Tuesday, January 08, 2013

How Nuclear Energy Helps Canada Snag Data Center Business

Courtesy of the Globe and Mail
Over the holidays, the Globe and Mail, Canada's major national newspaper, took note of a positive business trend for our neighbors to the North -- namely, how more and more companies were locating computer data centers in the country. The trend is becoming so pronounced, that some are openly speculating that the greater Toronto metropolitan area could become a global hub for data center operations.

Among the reasons why: Canada's cool climate means that data centers operating there don't have to spend nearly as much money on energy in order to keep cool. And it doesn't hurt that the nation has access to plenty of affordable and reliable electricity:
Information technology services company Fujitsu Canada is planning to open a facility to take advantage of what Canada has to offer. Free cooling, however, is only part of the picture. Access to cheap, clean, reliable energy is also a magnet for investors looking to build these power-hungry facilities, some of which consume roughly as much energy as a small city.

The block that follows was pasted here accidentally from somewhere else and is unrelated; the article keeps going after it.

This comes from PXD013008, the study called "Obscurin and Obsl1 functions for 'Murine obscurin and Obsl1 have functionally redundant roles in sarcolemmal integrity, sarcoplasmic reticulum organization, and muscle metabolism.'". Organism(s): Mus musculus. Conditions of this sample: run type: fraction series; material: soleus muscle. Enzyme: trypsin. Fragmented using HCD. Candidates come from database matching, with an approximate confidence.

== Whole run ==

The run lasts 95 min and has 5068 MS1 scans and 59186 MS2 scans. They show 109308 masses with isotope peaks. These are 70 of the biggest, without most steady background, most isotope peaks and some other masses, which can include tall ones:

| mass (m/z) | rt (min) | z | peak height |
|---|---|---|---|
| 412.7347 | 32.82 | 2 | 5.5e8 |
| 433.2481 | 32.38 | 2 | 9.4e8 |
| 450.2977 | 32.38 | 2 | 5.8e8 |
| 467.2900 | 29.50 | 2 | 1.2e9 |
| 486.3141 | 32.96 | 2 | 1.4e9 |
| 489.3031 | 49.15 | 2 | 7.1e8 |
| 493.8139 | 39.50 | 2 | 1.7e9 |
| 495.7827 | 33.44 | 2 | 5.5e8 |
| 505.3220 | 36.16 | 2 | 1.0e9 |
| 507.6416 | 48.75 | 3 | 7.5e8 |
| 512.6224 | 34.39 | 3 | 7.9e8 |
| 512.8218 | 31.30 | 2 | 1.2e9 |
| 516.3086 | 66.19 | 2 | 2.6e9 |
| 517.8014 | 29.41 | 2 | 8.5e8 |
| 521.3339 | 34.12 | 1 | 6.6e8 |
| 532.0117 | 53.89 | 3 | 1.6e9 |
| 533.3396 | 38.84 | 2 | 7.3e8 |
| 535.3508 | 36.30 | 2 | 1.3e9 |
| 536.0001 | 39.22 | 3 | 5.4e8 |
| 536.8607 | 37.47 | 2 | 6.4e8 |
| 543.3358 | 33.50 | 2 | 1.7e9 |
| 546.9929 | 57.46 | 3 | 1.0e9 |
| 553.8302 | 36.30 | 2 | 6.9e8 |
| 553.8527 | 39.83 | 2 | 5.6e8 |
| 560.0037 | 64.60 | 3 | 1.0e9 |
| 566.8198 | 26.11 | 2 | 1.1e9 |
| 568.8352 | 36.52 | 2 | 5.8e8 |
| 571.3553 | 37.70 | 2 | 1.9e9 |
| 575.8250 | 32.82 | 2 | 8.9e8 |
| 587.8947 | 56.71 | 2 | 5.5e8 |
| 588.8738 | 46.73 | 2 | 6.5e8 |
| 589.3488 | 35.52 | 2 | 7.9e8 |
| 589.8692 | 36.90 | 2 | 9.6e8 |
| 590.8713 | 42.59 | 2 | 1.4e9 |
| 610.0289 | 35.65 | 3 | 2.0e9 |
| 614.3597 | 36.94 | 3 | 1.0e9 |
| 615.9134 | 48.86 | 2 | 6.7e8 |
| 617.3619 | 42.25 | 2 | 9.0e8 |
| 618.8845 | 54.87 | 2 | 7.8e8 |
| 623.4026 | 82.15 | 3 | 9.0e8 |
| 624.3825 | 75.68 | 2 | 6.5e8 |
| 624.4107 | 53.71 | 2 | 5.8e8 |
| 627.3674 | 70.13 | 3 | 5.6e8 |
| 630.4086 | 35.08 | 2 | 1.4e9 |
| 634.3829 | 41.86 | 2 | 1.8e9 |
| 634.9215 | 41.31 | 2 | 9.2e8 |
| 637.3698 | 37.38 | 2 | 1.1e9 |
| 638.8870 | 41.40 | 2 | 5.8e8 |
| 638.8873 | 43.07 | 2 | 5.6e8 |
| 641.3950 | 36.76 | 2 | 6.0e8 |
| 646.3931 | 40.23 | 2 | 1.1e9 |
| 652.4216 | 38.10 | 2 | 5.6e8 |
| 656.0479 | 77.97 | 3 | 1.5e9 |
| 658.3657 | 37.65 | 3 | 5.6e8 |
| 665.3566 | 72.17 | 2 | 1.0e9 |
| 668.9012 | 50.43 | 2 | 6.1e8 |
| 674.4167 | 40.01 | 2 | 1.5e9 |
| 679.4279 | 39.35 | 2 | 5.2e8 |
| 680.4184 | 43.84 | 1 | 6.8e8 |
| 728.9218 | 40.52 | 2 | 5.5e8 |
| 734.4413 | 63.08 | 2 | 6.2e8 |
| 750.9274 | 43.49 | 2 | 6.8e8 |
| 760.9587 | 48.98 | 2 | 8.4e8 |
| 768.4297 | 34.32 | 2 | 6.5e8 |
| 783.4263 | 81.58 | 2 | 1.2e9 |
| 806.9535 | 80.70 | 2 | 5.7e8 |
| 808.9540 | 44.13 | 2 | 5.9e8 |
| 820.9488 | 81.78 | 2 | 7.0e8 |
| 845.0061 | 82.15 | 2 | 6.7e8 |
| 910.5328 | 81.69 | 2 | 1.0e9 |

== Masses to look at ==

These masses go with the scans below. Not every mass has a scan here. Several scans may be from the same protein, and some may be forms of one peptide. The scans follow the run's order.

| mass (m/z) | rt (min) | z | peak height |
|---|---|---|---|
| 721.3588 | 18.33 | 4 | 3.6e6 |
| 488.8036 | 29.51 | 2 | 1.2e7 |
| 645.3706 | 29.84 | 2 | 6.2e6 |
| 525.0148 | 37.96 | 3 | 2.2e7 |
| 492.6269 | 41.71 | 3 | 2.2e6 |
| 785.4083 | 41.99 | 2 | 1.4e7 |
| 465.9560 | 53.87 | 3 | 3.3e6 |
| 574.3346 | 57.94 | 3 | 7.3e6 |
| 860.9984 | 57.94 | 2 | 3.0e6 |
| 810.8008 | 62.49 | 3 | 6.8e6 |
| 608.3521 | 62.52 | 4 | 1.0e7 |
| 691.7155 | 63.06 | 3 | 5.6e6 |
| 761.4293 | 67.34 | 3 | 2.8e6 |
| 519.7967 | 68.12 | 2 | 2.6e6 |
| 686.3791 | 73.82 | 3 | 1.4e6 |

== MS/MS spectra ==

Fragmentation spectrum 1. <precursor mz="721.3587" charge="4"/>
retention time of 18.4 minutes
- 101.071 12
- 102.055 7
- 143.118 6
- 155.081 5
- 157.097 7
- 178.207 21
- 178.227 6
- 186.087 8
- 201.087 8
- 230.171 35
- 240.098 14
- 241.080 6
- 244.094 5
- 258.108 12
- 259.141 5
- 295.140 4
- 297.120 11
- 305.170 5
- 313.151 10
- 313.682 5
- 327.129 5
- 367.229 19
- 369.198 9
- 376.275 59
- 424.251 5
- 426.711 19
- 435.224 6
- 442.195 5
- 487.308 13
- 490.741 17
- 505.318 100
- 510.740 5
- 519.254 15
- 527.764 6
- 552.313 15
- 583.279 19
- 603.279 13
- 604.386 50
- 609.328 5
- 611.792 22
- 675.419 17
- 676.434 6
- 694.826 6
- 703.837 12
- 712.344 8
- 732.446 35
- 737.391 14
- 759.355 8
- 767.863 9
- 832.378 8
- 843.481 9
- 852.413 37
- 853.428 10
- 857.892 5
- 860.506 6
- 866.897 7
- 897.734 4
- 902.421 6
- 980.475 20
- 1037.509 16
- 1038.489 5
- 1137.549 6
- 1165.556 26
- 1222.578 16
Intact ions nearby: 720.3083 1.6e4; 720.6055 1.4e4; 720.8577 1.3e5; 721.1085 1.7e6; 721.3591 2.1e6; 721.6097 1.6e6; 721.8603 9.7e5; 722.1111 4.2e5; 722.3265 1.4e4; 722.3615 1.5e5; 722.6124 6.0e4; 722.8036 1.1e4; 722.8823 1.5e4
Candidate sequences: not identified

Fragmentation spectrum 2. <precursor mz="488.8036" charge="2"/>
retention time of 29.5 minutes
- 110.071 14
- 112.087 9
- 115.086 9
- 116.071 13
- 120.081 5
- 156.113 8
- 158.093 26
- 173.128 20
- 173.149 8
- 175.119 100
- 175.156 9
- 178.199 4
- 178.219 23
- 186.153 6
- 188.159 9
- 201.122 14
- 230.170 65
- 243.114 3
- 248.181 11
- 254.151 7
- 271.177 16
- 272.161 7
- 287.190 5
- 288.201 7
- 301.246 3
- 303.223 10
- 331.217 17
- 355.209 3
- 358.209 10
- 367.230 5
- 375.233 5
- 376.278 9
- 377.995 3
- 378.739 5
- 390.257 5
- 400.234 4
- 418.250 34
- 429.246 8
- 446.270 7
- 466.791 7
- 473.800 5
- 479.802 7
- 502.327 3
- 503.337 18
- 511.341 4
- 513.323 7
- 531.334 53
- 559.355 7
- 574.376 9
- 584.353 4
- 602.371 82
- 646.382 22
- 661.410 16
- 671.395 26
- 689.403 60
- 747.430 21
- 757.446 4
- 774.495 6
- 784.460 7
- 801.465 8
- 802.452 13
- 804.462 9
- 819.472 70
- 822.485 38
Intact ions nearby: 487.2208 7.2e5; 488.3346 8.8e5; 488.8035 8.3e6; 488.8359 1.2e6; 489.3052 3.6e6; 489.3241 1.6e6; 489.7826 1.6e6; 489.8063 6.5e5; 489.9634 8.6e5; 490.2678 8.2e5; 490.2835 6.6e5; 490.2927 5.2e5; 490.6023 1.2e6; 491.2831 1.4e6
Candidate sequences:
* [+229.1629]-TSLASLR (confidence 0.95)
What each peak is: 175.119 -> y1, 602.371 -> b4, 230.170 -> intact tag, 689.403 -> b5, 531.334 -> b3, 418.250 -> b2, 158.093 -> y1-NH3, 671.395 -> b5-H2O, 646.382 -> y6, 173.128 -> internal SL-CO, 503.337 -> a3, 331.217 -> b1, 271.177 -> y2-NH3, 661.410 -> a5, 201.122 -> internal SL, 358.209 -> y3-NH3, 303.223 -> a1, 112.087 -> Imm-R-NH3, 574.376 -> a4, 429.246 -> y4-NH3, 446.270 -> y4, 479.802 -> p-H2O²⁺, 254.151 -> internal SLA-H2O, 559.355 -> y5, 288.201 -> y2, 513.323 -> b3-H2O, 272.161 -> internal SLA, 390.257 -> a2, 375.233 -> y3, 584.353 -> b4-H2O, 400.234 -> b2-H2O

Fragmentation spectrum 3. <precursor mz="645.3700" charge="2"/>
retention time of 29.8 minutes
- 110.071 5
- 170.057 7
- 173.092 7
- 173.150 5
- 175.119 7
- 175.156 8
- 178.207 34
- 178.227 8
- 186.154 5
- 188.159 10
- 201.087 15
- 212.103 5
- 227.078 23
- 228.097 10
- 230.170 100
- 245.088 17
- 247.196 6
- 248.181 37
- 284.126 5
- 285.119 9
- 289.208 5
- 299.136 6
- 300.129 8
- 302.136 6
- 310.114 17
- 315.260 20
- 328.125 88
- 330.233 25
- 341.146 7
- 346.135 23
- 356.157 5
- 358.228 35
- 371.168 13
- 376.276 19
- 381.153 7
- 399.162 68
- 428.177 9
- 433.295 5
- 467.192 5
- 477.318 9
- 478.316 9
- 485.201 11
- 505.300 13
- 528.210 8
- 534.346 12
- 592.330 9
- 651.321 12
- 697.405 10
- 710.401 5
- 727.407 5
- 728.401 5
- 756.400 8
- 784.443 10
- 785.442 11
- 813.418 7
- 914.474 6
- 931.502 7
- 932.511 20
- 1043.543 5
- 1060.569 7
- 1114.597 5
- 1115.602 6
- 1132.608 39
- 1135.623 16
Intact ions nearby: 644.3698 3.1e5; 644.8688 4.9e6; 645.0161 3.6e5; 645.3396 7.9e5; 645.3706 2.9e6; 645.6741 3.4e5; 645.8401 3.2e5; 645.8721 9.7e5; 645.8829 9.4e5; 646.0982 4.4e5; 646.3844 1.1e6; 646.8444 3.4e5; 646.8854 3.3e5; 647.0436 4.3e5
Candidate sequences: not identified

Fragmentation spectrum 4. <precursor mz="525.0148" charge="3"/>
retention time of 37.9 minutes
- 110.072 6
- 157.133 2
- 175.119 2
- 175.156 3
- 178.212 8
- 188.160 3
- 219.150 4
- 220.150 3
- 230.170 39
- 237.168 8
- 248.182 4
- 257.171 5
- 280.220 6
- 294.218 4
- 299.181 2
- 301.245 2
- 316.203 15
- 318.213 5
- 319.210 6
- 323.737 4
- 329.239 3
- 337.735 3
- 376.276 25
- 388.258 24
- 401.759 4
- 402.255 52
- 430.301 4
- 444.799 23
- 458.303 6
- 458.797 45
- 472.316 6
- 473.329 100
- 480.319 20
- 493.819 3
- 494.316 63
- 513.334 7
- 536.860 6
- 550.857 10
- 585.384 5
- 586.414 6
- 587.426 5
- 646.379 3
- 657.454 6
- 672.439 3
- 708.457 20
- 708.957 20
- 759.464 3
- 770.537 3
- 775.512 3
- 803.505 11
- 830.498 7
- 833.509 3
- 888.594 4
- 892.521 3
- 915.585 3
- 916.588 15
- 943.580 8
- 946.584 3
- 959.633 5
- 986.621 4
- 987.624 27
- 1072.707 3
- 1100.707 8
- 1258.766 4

“The advantage Canada has is it’s far cheaper and easier to bring data to power sources, and vice versa,” says Mike O’Neil, president of IT research firm IT Market Dynamics. “It’s much cheaper to stick your data centre next to a hydro dam.”
Or in the case of Ontario, Canada's most heavily populated province, a nuclear power plant. After all, nuclear energy, along with hydropower, are the two leading sources of emission-free electricity all over the world. According to our friends at Ontario Power Generation, more than 50% of the province's electricity is generated by nuclear energy. Together, the nuclear energy facilities at Pickering and Darlington generate an impressive 6,600 megawatts.

As our Mark Flanagan noted a few months ago, Greenpeace has tried to raise hackles about companies relocating data centers to areas with copious amounts of nuclear energy, but the whole effort hasn't seemed to amount to much thus far. It's too bad the Globe and Mail failed to mention how nuclear energy is helping foster the trend they've identified.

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